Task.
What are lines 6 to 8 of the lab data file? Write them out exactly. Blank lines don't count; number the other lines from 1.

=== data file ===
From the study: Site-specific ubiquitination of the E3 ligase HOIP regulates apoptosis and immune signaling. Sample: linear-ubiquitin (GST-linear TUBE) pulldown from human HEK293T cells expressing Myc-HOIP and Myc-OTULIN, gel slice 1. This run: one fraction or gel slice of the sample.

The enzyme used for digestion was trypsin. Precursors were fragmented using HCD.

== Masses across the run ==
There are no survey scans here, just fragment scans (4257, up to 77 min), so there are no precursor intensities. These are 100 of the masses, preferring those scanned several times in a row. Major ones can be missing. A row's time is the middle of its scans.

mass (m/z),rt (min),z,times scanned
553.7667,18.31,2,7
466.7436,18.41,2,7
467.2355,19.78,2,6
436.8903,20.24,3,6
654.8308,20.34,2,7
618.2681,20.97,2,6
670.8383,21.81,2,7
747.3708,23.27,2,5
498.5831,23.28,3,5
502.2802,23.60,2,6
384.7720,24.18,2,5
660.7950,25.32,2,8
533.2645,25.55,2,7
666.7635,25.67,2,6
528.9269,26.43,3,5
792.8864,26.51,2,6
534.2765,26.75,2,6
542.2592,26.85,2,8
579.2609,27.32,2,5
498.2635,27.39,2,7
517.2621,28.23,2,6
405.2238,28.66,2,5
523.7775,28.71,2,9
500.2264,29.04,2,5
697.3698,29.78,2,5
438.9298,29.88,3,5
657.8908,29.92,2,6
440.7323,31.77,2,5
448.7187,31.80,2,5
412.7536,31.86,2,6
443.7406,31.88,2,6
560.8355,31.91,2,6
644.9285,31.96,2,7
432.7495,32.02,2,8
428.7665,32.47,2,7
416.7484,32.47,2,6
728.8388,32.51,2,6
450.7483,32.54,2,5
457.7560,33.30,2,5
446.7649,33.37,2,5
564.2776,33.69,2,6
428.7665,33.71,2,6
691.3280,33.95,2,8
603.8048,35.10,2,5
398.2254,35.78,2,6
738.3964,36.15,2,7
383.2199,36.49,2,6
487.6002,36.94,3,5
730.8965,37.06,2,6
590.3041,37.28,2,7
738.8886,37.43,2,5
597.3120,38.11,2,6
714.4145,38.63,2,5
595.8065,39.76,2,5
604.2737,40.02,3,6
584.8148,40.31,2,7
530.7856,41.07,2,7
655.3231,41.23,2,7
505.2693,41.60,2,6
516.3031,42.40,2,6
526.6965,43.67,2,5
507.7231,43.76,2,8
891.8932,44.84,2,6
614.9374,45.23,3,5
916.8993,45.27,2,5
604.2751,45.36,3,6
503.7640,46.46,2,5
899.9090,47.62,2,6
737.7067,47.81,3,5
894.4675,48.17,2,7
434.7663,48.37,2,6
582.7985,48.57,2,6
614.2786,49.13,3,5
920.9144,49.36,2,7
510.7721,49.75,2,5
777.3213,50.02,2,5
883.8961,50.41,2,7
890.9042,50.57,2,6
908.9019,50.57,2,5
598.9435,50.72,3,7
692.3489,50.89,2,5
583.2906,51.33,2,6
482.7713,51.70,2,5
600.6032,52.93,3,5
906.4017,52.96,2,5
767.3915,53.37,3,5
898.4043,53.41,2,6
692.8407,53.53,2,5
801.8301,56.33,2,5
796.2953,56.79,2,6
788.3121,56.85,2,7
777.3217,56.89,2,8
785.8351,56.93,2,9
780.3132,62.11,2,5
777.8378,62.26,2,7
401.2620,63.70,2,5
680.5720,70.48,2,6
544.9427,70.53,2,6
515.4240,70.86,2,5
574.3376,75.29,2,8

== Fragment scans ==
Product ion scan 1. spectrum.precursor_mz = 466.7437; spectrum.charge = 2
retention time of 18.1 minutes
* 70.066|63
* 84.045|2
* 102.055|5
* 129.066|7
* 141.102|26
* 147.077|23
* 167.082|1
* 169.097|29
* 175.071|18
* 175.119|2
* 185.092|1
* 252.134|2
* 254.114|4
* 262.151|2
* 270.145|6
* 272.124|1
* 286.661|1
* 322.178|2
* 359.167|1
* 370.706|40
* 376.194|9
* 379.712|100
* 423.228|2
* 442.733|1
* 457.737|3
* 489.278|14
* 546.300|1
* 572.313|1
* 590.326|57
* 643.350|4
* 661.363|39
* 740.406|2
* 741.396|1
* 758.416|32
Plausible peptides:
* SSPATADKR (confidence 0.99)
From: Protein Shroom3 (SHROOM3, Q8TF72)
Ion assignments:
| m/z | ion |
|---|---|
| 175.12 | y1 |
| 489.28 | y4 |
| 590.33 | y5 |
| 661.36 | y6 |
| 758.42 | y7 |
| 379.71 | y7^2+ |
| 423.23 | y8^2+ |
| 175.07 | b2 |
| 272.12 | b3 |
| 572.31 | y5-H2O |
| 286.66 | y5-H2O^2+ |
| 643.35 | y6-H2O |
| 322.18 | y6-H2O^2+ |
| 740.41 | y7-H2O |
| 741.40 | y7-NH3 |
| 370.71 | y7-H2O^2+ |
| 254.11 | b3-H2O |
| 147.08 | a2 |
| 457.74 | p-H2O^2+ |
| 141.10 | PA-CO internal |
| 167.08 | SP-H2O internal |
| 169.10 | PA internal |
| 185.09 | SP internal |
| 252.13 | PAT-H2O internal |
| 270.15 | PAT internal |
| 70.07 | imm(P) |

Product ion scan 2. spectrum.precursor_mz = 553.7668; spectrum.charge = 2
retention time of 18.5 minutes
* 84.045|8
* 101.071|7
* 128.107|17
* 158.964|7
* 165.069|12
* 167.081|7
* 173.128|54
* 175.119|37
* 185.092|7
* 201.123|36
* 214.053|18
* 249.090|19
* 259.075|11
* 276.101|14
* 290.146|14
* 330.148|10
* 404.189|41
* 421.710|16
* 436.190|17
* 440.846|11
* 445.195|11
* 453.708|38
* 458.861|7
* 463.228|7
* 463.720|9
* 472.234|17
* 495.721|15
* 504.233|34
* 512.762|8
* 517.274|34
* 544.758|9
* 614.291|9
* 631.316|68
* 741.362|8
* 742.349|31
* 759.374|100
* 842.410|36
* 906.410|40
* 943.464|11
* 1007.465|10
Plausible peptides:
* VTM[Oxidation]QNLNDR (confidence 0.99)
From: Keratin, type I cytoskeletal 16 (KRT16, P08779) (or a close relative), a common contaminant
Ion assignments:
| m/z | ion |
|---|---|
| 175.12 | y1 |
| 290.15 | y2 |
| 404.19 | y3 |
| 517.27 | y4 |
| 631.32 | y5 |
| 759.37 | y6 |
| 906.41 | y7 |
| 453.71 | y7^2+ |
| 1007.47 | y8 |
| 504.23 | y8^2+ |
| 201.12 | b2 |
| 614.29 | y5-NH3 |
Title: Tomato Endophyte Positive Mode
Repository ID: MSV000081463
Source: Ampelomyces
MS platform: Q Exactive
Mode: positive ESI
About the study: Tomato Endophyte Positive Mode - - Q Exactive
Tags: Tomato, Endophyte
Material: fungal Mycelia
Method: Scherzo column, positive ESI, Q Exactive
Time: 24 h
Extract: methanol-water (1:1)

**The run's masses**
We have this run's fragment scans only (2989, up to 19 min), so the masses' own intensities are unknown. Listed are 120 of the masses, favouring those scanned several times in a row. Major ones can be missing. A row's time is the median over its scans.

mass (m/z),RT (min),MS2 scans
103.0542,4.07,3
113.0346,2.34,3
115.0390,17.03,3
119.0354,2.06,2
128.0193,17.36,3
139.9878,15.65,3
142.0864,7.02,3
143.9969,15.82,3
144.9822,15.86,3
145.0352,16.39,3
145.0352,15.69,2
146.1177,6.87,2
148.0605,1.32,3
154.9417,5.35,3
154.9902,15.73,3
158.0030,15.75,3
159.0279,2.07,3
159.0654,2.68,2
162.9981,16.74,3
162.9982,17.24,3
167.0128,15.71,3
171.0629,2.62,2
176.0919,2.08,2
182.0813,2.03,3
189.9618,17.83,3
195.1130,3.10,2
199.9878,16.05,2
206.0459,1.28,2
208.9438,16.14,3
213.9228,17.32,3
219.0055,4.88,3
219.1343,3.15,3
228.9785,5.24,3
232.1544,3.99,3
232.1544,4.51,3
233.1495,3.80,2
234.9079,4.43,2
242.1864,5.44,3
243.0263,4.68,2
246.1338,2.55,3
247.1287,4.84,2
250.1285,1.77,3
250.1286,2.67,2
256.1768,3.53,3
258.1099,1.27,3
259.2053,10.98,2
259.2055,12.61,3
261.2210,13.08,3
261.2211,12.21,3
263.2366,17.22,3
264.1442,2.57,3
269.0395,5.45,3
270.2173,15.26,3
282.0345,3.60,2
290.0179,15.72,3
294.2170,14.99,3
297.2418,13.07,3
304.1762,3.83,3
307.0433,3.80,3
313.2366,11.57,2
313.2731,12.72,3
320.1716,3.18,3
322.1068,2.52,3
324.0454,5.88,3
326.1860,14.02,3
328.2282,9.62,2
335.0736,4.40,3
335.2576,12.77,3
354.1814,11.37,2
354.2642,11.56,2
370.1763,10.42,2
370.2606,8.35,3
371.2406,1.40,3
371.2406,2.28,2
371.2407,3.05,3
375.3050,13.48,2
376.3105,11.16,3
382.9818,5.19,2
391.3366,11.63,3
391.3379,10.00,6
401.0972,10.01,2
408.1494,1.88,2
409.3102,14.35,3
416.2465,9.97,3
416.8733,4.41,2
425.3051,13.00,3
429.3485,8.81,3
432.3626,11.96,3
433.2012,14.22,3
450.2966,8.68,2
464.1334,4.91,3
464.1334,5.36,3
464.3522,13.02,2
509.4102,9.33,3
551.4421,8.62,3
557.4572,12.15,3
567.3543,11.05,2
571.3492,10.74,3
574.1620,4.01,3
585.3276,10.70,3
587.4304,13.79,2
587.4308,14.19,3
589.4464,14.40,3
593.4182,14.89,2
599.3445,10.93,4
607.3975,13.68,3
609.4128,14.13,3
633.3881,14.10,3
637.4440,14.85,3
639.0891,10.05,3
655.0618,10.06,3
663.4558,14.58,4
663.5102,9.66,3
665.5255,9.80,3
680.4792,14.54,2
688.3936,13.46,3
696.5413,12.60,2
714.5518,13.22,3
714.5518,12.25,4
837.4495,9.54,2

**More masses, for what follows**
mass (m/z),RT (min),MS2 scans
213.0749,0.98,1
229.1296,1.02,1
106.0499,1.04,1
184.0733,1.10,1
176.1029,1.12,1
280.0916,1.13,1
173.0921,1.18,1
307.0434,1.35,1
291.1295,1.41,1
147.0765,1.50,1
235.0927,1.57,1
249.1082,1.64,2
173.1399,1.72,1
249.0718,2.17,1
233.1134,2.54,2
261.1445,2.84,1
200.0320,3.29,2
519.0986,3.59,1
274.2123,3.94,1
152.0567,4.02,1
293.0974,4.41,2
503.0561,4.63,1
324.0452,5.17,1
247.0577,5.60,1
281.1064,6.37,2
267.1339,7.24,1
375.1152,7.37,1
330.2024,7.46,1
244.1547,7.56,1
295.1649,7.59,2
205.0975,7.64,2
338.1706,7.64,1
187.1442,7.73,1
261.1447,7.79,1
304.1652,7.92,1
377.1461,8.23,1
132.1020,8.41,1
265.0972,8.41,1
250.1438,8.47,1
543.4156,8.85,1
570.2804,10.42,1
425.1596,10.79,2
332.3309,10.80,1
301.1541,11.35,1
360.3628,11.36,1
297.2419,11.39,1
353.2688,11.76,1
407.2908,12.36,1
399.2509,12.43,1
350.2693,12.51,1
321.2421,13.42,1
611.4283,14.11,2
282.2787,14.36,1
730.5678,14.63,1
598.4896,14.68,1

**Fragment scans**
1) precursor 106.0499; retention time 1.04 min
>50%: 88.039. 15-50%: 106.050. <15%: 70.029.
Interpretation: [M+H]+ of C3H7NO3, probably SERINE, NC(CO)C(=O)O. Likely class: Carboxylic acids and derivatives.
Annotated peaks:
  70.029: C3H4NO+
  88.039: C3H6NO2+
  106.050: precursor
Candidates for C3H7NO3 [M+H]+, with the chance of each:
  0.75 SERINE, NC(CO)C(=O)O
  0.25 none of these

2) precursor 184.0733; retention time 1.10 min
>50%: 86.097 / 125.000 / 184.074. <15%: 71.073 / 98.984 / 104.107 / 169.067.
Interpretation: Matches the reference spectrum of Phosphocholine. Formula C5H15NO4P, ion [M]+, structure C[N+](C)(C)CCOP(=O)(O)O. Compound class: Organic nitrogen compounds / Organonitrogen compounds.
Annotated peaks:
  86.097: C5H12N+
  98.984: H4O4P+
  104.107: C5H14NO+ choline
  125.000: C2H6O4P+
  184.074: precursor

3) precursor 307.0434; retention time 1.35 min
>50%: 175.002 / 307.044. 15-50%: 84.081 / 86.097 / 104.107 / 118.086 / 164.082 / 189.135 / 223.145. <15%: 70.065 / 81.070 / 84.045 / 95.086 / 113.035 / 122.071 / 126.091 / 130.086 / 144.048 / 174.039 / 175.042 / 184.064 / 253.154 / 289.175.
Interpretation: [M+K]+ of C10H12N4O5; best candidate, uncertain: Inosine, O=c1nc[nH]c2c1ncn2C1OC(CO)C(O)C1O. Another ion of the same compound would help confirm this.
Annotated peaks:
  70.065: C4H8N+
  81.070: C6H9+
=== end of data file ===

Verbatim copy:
553.7667,18.31,2,7
466.7436,18.41,2,7
467.2355,19.78,2,6